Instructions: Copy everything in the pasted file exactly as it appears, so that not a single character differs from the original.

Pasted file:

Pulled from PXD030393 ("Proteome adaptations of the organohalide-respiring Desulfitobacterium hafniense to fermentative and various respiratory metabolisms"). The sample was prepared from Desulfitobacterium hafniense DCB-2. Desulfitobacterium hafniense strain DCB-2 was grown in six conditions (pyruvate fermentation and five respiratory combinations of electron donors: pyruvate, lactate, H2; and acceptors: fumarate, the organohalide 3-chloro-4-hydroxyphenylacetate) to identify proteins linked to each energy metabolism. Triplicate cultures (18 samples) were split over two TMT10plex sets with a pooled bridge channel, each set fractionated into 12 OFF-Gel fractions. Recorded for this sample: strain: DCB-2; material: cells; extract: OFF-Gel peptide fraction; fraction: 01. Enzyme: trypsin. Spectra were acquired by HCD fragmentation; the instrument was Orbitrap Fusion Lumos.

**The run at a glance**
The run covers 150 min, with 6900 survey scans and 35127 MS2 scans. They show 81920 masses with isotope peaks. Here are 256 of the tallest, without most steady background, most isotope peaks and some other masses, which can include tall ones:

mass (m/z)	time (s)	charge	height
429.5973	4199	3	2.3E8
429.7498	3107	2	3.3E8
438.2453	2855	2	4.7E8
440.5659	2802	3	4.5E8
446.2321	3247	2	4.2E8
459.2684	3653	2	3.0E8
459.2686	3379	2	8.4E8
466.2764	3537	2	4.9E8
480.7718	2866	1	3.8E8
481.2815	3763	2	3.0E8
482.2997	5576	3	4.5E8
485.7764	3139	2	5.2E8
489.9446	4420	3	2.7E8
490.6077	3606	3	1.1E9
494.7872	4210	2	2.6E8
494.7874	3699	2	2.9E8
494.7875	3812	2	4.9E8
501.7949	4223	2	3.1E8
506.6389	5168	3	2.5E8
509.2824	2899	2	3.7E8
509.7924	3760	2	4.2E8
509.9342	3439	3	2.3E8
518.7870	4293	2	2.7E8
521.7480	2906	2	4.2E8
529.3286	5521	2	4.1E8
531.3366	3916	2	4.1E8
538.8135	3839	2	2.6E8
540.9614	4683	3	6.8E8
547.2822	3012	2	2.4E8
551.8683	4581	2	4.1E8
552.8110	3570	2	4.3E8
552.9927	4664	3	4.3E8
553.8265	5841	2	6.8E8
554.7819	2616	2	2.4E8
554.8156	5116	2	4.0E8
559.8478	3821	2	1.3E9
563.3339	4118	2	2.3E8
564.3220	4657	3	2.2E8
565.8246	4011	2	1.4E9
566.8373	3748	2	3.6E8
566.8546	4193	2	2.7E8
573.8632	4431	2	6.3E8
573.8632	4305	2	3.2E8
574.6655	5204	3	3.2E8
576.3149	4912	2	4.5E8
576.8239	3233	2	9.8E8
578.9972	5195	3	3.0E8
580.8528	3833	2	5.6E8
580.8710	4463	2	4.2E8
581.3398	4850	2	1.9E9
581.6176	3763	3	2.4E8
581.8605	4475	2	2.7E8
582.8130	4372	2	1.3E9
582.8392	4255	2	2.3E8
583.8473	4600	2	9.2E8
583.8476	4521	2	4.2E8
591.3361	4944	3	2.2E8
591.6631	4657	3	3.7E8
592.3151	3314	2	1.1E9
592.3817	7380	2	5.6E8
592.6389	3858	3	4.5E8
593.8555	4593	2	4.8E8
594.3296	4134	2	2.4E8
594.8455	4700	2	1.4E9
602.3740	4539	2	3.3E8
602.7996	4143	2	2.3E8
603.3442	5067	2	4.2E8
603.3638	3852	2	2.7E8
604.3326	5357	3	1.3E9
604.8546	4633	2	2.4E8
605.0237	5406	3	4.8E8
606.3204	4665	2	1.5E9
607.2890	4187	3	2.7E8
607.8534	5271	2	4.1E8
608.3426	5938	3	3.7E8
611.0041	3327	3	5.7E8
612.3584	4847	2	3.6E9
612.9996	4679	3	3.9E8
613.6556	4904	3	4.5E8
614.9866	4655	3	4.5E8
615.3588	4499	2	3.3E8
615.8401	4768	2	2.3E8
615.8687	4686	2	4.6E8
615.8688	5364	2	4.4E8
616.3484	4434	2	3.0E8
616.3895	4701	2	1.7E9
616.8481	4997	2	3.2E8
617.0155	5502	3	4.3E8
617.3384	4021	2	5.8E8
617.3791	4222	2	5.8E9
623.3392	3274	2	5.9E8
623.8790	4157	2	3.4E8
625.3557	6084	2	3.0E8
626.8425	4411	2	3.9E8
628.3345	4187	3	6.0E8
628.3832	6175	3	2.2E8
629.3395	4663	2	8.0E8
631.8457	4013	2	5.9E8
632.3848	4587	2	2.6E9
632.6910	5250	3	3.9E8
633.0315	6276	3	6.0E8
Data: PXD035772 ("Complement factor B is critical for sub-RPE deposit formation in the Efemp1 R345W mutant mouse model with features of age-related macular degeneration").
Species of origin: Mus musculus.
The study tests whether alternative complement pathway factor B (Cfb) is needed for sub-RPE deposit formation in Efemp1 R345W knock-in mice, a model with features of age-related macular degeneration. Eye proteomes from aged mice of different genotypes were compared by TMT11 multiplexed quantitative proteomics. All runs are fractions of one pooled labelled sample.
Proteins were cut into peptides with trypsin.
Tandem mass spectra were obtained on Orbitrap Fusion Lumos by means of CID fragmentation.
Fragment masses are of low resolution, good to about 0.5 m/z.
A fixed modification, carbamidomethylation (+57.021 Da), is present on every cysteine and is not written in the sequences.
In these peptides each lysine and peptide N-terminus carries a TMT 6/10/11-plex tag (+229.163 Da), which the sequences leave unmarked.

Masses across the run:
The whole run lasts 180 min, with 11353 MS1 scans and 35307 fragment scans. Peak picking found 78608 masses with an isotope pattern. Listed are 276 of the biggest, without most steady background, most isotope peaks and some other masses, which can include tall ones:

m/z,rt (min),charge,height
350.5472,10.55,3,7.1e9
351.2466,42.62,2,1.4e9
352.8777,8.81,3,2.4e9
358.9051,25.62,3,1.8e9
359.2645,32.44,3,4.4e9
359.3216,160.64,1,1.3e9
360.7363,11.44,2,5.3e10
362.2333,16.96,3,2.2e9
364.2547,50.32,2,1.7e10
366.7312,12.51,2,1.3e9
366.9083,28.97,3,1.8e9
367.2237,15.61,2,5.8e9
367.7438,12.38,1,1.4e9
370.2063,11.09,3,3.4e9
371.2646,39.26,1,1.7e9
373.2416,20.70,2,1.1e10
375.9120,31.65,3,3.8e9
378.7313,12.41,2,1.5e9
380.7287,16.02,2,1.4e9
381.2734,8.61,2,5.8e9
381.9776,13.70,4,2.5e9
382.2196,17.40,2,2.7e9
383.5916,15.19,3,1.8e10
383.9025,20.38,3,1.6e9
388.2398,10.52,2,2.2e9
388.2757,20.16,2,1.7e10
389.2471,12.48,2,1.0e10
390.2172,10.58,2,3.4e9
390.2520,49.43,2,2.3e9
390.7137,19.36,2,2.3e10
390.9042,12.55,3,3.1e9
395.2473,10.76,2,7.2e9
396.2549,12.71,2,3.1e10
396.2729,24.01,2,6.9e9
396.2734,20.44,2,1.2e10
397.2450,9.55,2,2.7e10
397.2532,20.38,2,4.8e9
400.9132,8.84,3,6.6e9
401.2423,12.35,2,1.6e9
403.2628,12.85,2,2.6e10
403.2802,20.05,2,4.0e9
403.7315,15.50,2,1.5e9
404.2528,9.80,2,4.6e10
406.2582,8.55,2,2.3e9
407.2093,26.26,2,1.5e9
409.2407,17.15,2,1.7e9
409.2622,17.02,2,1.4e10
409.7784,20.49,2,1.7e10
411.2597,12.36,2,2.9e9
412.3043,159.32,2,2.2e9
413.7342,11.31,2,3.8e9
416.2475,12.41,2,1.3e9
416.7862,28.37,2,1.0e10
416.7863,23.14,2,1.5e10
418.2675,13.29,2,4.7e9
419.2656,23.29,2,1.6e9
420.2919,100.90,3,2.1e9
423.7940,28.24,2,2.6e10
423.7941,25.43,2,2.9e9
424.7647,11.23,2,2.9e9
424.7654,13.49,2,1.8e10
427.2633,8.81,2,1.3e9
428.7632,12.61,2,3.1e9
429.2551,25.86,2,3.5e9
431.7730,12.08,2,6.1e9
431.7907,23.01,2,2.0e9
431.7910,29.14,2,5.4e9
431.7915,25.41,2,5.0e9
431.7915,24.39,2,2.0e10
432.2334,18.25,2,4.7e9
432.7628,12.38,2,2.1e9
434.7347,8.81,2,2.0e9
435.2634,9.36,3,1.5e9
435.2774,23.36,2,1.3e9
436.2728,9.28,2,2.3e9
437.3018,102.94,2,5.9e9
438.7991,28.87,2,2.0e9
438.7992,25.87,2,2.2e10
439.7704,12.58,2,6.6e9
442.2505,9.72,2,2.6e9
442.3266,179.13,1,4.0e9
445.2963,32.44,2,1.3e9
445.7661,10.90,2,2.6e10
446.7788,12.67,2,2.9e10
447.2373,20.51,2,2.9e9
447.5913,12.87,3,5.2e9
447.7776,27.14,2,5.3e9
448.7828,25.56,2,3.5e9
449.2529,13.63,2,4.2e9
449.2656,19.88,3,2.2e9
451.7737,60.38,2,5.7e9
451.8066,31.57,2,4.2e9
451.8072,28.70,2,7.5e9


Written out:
Pulled from PXD030393 ("Proteome adaptations of the organohalide-respiring Desulfitobacterium hafniense to fermentative and various respiratory metabolisms"). The sample was prepared from Desulfitobacterium hafniense DCB-2. Desulfitobacterium hafniense strain DCB-2 was grown in six conditions (pyruvate fermentation and five respiratory combinations of electron donors: pyruvate, lactate, H2; and acceptors: fumarate, the organohalide 3-chloro-4-hydroxyphenylacetate) to identify proteins linked to each energy metabolism. Triplicate cultures (18 samples) were split over two TMT10plex sets with a pooled bridge channel, each set fractionated into 12 OFF-Gel fractions. Recorded for this sample: strain: DCB-2; material: cells; extract: OFF-Gel peptide fraction; fraction: 01. Enzyme: trypsin. Spectra were acquired by HCD fragmentation; the instrument was Orbitrap Fusion Lumos.

**The run at a glance**
The run covers 150 min, with 6900 survey scans and 35127 MS2 scans. They show 81920 masses with isotope peaks. Here are 256 of the tallest, without most steady background, most isotope peaks and some other masses, which can include tall ones:

mass (m/z)	time (s)	charge	height
429.5973	4199	3	2.3E8
429.7498	3107	2	3.3E8
438.2453	2855	2	4.7E8
440.5659	2802	3	4.5E8
446.2321	3247	2	4.2E8
459.2684	3653	2	3.0E8
459.2686	3379	2	8.4E8
466.2764	3537	2	4.9E8
480.7718	2866	1	3.8E8
481.2815	3763	2	3.0E8
482.2997	5576	3	4.5E8
485.7764	3139	2	5.2E8
489.9446	4420	3	2.7E8
490.6077	3606	3	1.1E9
494.7872	4210	2	2.6E8
494.7874	3699	2	2.9E8
494.7875	3812	2	4.9E8
501.7949	4223	2	3.1E8
506.6389	5168	3	2.5E8
509.2824	2899	2	3.7E8
509.7924	3760	2	4.2E8
509.9342	3439	3	2.3E8
518.7870	4293	2	2.7E8
521.7480	2906	2	4.2E8
529.3286	5521	2	4.1E8
531.3366	3916	2	4.1E8
538.8135	3839	2	2.6E8
540.9614	4683	3	6.8E8
547.2822	3012	2	2.4E8
551.8683	4581	2	4.1E8
552.8110	3570	2	4.3E8
552.9927	4664	3	4.3E8
553.8265	5841	2	6.8E8
554.7819	2616	2	2.4E8
554.8156	5116	2	4.0E8
559.8478	3821	2	1.3E9
563.3339	4118	2	2.3E8
564.3220	4657	3	2.2E8
565.8246	4011	2	1.4E9
566.8373	3748	2	3.6E8
566.8546	4193	2	2.7E8
573.8632	4431	2	6.3E8
573.8632	4305	2	3.2E8
574.6655	5204	3	3.2E8
576.3149	4912	2	4.5E8
576.8239	3233	2	9.8E8
578.9972	5195	3	3.0E8
580.8528	3833	2	5.6E8
580.8710	4463	2	4.2E8
581.3398	4850	2	1.9E9
581.6176	3763	3	2.4E8
581.8605	4475	2	2.7E8
582.8130	4372	2	1.3E9
582.8392	4255	2	2.3E8
583.8473	4600	2	9.2E8
583.8476	4521	2	4.2E8
591.3361	4944	3	2.2E8
591.6631	4657	3	3.7E8
592.3151	3314	2	1.1E9
592.3817	7380	2	5.6E8
592.6389	3858	3	4.5E8
593.8555	4593	2	4.8E8
594.3296	4134	2	2.4E8
594.8455	4700	2	1.4E9
602.3740	4539	2	3.3E8
602.7996	4143	2	2.3E8
603.3442	5067	2	4.2E8
603.3638	3852	2	2.7E8
604.3326	5357	3	1.3E9
604.8546	4633	2	2.4E8
605.0237	5406	3	4.8E8
606.3204	4665	2	1.5E9
607.2890	4187	3	2.7E8
607.8534	5271	2	4.1E8
608.3426	5938	3	3.7E8
611.0041	3327	3	5.7E8
612.3584	4847	2	3.6E9
612.9996	4679	3	3.9E8
613.6556	4904	3	4.5E8
614.9866	4655	3	4.5E8
615.3588	4499	2	3.3E8
615.8401	4768	2	2.3E8
615.8687	4686	2	4.6E8
615.8688	5364	2	4.4E8
616.3484	4434	2	3.0E8
616.3895	4701	2	1.7E9
616.8481	4997	2	3.2E8
617.0155	5502	3	4.3E8
617.3384	4021	2	5.8E8
617.3791	4222	2	5.8E9
623.3392	3274	2	5.9E8
623.8790	4157	2	3.4E8
625.3557	6084	2	3.0E8
626.8425	4411	2	3.9E8
628.3345	4187	3	6.0E8
628.3832	6175	3	2.2E8
629.3395	4663	2	8.0E8
631.8457	4013	2	5.9E8
632.3848	4587	2	2.6E9
632.6910	5250	3	3.9E8
633.0315	6276	3	6.0E8
Data: PXD035772 ("Complement factor B is critical for sub-RPE deposit formation in the Efemp1 R345W mutant mouse model with features of age-related macular degeneration").
Species of origin: Mus musculus.
The study tests whether alternative complement pathway factor B (Cfb) is needed for sub-RPE deposit formation in Efemp1 R345W knock-in mice, a model with features of age-related macular degeneration. Eye proteomes from aged mice of different genotypes were compared by TMT11 multiplexed quantitative proteomics. All runs are fractions of one pooled labelled sample.
Proteins were cut into peptides with trypsin.
Tandem mass spectra were obtained on Orbitrap Fusion Lumos by means of CID fragmentation.
Fragment masses are of low resolution, good to about 0.5 m/z.
A fixed modification, carbamidomethylation (+57.021 Da), is present on every cysteine and is not written in the sequences.
In these peptides each lysine and peptide N-terminus carries a TMT 6/10/11-plex tag (+229.163 Da), which the sequences leave unmarked.

Masses across the run:
The whole run lasts 180 min, with 11353 MS1 scans and 35307 fragment scans. Peak picking found 78608 masses with an isotope pattern. Listed are 276 of the biggest, without most steady background, most isotope peaks and some other masses, which can include tall ones:

m/z,rt (min),charge,height
350.5472,10.55,3,7.1e9
351.2466,42.62,2,1.4e9
352.8777,8.81,3,2.4e9
358.9051,25.62,3,1.8e9
359.2645,32.44,3,4.4e9
359.3216,160.64,1,1.3e9
360.7363,11.44,2,5.3e10
362.2333,16.96,3,2.2e9
364.2547,50.32,2,1.7e10
366.7312,12.51,2,1.3e9
366.9083,28.97,3,1.8e9
367.2237,15.61,2,5.8e9
367.7438,12.38,1,1.4e9
370.2063,11.09,3,3.4e9
371.2646,39.26,1,1.7e9
373.2416,20.70,2,1.1e10
375.9120,31.65,3,3.8e9
378.7313,12.41,2,1.5e9
380.7287,16.02,2,1.4e9
381.2734,8.61,2,5.8e9
381.9776,13.70,4,2.5e9
382.2196,17.40,2,2.7e9
383.5916,15.19,3,1.8e10
383.9025,20.38,3,1.6e9
388.2398,10.52,2,2.2e9
388.2757,20.16,2,1.7e10
389.2471,12.48,2,1.0e10
390.2172,10.58,2,3.4e9
390.2520,49.43,2,2.3e9
390.7137,19.36,2,2.3e10
390.9042,12.55,3,3.1e9
395.2473,10.76,2,7.2e9
396.2549,12.71,2,3.1e10
396.2729,24.01,2,6.9e9
396.2734,20.44,2,1.2e10
397.2450,9.55,2,2.7e10
397.2532,20.38,2,4.8e9
400.9132,8.84,3,6.6e9
401.2423,12.35,2,1.6e9
403.2628,12.85,2,2.6e10
403.2802,20.05,2,4.0e9
403.7315,15.50,2,1.5e9
404.2528,9.80,2,4.6e10
406.2582,8.55,2,2.3e9
407.2093,26.26,2,1.5e9
409.2407,17.15,2,1.7e9
409.2622,17.02,2,1.4e10
409.7784,20.49,2,1.7e10
411.2597,12.36,2,2.9e9
412.3043,159.32,2,2.2e9
413.7342,11.31,2,3.8e9
416.2475,12.41,2,1.3e9
416.7862,28.37,2,1.0e10
416.7863,23.14,2,1.5e10
418.2675,13.29,2,4.7e9
419.2656,23.29,2,1.6e9
420.2919,100.90,3,2.1e9
423.7940,28.24,2,2.6e10
423.7941,25.43,2,2.9e9
424.7647,11.23,2,2.9e9
424.7654,13.49,2,1.8e10
427.2633,8.81,2,1.3e9
428.7632,12.61,2,3.1e9
429.2551,25.86,2,3.5e9
431.7730,12.08,2,6.1e9
431.7907,23.01,2,2.0e9
431.7910,29.14,2,5.4e9
431.7915,25.41,2,5.0e9
431.7915,24.39,2,2.0e10
432.2334,18.25,2,4.7e9
432.7628,12.38,2,2.1e9
434.7347,8.81,2,2.0e9
435.2634,9.36,3,1.5e9
435.2774,23.36,2,1.3e9
436.2728,9.28,2,2.3e9
437.3018,102.94,2,5.9e9
438.7991,28.87,2,2.0e9
438.7992,25.87,2,2.2e10
439.7704,12.58,2,6.6e9
442.2505,9.72,2,2.6e9
442.3266,179.13,1,4.0e9
445.2963,32.44,2,1.3e9
445.7661,10.90,2,2.6e10
446.7788,12.67,2,2.9e10
447.2373,20.51,2,2.9e9
447.5913,12.87,3,5.2e9
447.7776,27.14,2,5.3e9
448.7828,25.56,2,3.5e9
449.2529,13.63,2,4.2e9
449.2656,19.88,3,2.2e9
451.7737,60.38,2,5.7e9
451.8066,31.57,2,4.2e9
451.8072,28.70,2,7.5e9